PVC Technical Strategy 1

PVC Technical Strategy 1

Olympic Coach Nick Baker personally selected this technical strategy for you to enhance your swimming performance. Read the article in full, fill in the form, and return within 72 hours.

The Importance of a 6-Beat Kick

Written by Olympic Coach Bob Bowman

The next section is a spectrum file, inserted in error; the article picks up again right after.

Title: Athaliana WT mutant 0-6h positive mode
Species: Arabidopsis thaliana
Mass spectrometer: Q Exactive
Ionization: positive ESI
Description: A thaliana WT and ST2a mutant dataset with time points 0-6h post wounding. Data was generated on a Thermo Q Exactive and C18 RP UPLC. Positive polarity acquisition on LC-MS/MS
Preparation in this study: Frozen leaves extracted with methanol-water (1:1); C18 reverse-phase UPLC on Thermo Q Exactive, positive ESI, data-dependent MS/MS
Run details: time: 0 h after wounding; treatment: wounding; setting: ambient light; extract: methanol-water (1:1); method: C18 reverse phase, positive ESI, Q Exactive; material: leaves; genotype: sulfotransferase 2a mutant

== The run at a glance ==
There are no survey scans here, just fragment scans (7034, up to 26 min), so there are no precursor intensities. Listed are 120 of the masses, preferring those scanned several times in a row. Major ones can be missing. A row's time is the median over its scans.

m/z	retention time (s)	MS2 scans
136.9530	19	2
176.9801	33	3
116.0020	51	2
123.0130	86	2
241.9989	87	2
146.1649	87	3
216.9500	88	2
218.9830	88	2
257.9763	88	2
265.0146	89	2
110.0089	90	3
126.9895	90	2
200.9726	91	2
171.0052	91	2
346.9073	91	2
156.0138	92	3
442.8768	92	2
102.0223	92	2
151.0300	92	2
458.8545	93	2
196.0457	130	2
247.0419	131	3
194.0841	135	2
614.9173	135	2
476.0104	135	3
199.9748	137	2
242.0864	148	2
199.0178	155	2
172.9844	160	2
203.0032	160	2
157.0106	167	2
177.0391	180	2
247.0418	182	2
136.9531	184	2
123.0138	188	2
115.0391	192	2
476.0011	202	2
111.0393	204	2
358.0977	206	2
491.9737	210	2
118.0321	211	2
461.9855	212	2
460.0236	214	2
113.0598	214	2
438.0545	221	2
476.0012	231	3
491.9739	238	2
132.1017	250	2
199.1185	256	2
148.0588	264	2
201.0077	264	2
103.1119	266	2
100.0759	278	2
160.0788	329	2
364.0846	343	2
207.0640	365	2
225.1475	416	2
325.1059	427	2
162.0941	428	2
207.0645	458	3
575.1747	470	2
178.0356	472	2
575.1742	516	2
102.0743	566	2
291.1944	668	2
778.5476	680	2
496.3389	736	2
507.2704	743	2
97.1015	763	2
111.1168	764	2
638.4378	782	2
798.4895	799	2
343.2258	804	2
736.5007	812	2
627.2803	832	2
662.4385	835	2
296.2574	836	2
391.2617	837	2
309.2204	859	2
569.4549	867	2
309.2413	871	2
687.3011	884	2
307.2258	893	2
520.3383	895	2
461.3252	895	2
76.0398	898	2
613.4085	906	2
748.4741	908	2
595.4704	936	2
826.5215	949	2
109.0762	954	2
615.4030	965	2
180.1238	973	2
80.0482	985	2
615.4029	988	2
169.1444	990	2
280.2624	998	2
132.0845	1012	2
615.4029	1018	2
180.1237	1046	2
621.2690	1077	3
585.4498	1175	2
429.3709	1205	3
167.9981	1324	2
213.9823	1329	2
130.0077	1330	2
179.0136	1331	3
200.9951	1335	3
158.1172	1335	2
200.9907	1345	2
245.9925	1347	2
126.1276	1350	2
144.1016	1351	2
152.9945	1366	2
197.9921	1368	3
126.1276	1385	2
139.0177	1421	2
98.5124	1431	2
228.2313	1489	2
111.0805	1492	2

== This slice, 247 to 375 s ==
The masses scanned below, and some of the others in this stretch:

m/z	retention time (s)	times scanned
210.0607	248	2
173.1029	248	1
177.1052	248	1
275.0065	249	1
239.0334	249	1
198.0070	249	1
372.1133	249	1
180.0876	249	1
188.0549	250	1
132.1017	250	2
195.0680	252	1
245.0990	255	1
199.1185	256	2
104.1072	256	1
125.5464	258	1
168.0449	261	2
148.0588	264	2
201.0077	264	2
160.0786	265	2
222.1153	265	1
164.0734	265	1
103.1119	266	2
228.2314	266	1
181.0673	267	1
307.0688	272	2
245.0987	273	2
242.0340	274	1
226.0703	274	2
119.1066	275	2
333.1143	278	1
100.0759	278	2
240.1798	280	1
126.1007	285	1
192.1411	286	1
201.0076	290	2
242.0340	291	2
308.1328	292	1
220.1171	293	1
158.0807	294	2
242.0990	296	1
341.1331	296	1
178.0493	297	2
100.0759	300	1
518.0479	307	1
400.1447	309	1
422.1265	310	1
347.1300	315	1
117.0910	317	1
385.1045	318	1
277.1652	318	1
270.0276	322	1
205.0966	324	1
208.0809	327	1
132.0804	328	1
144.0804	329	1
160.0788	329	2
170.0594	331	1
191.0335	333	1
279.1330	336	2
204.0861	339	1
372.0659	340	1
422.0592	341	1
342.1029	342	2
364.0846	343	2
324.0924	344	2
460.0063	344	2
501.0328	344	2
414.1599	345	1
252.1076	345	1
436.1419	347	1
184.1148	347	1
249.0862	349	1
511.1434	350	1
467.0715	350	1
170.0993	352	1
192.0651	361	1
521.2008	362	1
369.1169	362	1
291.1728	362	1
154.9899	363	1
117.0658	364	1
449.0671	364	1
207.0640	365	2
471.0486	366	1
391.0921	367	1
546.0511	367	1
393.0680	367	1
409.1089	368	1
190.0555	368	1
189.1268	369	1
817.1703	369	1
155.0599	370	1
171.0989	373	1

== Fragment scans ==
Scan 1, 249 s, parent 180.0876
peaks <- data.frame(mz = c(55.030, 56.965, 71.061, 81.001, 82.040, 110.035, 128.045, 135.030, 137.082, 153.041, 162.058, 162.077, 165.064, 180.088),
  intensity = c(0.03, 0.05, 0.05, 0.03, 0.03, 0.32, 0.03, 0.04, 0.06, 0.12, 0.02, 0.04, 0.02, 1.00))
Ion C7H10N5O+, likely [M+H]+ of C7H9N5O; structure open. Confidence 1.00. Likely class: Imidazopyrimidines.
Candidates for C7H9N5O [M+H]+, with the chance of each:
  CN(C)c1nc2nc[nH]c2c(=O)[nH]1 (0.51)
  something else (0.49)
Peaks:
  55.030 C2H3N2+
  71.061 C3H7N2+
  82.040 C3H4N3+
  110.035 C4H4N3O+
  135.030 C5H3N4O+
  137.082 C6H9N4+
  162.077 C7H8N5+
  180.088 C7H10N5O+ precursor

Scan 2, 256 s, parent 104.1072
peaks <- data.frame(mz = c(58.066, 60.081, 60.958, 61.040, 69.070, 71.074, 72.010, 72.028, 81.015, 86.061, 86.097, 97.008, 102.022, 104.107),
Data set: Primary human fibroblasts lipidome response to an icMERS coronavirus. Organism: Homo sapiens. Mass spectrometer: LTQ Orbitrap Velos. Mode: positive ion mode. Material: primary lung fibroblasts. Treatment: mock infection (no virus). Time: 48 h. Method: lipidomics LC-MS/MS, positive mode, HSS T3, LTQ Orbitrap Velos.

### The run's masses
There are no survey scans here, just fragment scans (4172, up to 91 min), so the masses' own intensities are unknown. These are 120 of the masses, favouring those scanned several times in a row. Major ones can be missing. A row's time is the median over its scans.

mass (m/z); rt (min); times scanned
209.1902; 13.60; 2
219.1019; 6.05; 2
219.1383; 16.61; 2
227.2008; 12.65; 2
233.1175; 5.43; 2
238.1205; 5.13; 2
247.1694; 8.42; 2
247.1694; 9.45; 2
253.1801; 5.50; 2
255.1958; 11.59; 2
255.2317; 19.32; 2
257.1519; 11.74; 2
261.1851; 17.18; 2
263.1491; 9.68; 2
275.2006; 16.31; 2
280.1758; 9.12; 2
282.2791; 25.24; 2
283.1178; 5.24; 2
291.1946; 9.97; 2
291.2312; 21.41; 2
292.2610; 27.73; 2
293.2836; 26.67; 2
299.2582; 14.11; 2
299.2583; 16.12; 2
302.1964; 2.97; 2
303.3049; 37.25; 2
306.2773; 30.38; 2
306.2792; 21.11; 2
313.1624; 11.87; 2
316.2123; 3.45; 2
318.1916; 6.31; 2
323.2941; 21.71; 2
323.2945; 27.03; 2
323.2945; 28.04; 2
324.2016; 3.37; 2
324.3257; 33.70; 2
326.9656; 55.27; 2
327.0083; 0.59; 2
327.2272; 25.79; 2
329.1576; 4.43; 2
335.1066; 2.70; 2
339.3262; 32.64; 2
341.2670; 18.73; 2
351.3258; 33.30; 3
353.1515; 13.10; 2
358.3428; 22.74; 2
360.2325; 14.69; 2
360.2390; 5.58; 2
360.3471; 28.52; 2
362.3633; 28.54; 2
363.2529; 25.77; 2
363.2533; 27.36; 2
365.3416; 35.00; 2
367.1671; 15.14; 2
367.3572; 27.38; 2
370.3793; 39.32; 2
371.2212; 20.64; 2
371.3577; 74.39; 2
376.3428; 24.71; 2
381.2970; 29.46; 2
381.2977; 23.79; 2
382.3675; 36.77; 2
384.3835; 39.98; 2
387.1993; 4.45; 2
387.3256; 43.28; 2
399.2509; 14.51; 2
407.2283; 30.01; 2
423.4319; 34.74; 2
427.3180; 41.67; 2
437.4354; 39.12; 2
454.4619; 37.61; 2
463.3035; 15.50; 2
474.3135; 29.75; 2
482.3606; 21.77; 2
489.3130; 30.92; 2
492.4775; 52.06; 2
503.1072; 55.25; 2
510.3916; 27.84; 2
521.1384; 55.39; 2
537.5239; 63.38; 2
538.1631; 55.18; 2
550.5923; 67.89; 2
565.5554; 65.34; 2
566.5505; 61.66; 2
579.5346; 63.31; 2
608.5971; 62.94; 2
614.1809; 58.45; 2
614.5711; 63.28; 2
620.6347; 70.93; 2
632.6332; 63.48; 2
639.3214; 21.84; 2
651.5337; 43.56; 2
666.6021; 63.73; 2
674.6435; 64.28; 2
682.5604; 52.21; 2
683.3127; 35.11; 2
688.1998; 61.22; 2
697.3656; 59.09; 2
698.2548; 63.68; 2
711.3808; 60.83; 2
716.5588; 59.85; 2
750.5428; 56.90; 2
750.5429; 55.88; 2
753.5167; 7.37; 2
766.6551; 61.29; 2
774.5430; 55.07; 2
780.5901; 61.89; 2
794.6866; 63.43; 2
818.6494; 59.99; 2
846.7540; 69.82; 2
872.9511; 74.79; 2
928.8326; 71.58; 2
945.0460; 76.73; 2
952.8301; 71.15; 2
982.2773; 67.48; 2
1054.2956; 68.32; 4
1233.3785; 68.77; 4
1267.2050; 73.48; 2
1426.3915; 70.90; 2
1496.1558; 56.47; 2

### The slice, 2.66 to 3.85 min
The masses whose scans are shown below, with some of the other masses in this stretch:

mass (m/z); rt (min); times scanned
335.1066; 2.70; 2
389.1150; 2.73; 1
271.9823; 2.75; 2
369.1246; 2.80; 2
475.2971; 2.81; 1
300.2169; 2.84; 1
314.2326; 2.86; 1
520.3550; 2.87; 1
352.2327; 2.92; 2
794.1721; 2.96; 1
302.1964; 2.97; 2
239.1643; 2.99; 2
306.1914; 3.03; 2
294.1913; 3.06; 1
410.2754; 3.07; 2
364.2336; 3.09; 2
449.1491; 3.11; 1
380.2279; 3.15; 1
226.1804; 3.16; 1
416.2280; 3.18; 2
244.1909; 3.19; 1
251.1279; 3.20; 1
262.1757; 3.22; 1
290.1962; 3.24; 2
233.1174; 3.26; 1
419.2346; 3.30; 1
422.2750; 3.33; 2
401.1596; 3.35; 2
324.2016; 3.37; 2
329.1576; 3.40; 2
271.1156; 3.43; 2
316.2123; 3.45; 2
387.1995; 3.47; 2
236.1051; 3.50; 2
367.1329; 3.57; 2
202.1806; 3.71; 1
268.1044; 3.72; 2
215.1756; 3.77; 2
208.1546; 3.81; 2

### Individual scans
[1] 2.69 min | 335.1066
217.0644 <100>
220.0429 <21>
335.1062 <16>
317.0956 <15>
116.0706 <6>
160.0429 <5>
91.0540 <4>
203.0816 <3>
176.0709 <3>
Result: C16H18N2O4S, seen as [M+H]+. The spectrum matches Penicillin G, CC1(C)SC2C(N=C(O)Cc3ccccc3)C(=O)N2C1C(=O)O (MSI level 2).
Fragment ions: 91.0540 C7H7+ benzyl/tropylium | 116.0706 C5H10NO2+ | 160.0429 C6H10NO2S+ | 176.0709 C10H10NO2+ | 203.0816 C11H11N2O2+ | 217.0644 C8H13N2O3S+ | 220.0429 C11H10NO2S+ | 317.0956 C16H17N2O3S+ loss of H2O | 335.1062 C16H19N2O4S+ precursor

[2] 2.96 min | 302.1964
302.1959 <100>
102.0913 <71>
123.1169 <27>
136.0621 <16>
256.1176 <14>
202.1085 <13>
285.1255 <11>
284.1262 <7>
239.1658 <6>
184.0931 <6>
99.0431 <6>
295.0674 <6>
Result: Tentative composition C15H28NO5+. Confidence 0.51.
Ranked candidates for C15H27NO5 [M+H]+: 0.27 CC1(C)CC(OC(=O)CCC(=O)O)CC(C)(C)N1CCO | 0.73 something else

When Michael Phelps came into my group it was quite obvious that he had some stroke issues in every stroke, particularly in the breaststroke. The breaststroke was not even a stroke and we decided that we were going to target that and his freestyle. Michael was very open to improving his breaststroke because he knew that was his biggest weakness in the IM so we made that a huge focus and he made what I would consider to be dramatic progress in that area. The way that we focused him on that was we would set a goal that as an 11 and 12-year-old he would have a top 16 ranking in breaststroke. That is something that really motivated him so we were working toward it and working toward it and as it turned out we never got there. You will see later on that he did make a huge stride in breaststroke based off the work he did as an 11 & 12-year-old.  His freestyle was good, but it was the spider you know, ok water bug so I decided that it was going to change. I had seen him do a 6 beat kick sometimes when he was doing a 50 fast or something like that and his stroke looked good. So I thought I’d sneak it up on him. He would be doing a set and I would say ok, the last two of these do your big kick. I never talked about a 6 beat kick. I don’t think he knew what that meant and he would do it and he would go from 35 for a 50 to 29 so I thought this is good and my brilliant coaching plan was that we would just add more, more and more. After a while, I noticed that just wasn’t working. He taking too long and one day I talked to him before practice and said Michael we have a little something we need to deal with and he said what is that. I said you are doing a 6 beat kick all the time from here on out. I don’t ever want to see a 2 beat again. It didn’t make him very happy. It made me happy. To make my point, because at this point in his career he was still feeling me out, I said if I see you do the 2 beat kick you are out of here. I knew Michael couldn’t stand to be dismissed from practice. He loves to train. He doesn’t like to be embarrassed by being seen as being not able to handle work. That was really the only way I could get him to do it because he didn’t really respond to boy that was really a great 6 beat kick, don’t you feel good about yourself.  We had to use the hammer a little bit, the first day he got in and he lasted 400 yards – so I kicked him out! The next day it might have been 800. The bottom line was, every day for a week he was out in the lobby crying because he was kicked out of practice. It only took a week. By the end of the week, he got kicked out after about 6,000. The following week and from then on out he did a 6 beat kick and his training took a quantum leap. His performance in the meets, therefore, took a quantum leap forward. I thought that was the single most important thing that we did teaching-wise with him because it showed him that making a technical change, even though it might be difficult, had a big effect. I think your most talented swimmers aren’t into the difficult sometimes. Everything is so easy, he doesn’t like to be frustrated, but I thought that he learned that going through that process was valuable so it was really good for him in the long term. He has maintained that throughout his career until now that he is a big muscle man, he wants to save his legs on the warm-up. I am going to publicly let him know today – guess what, we are going back to the future on Monday. You heard it here first.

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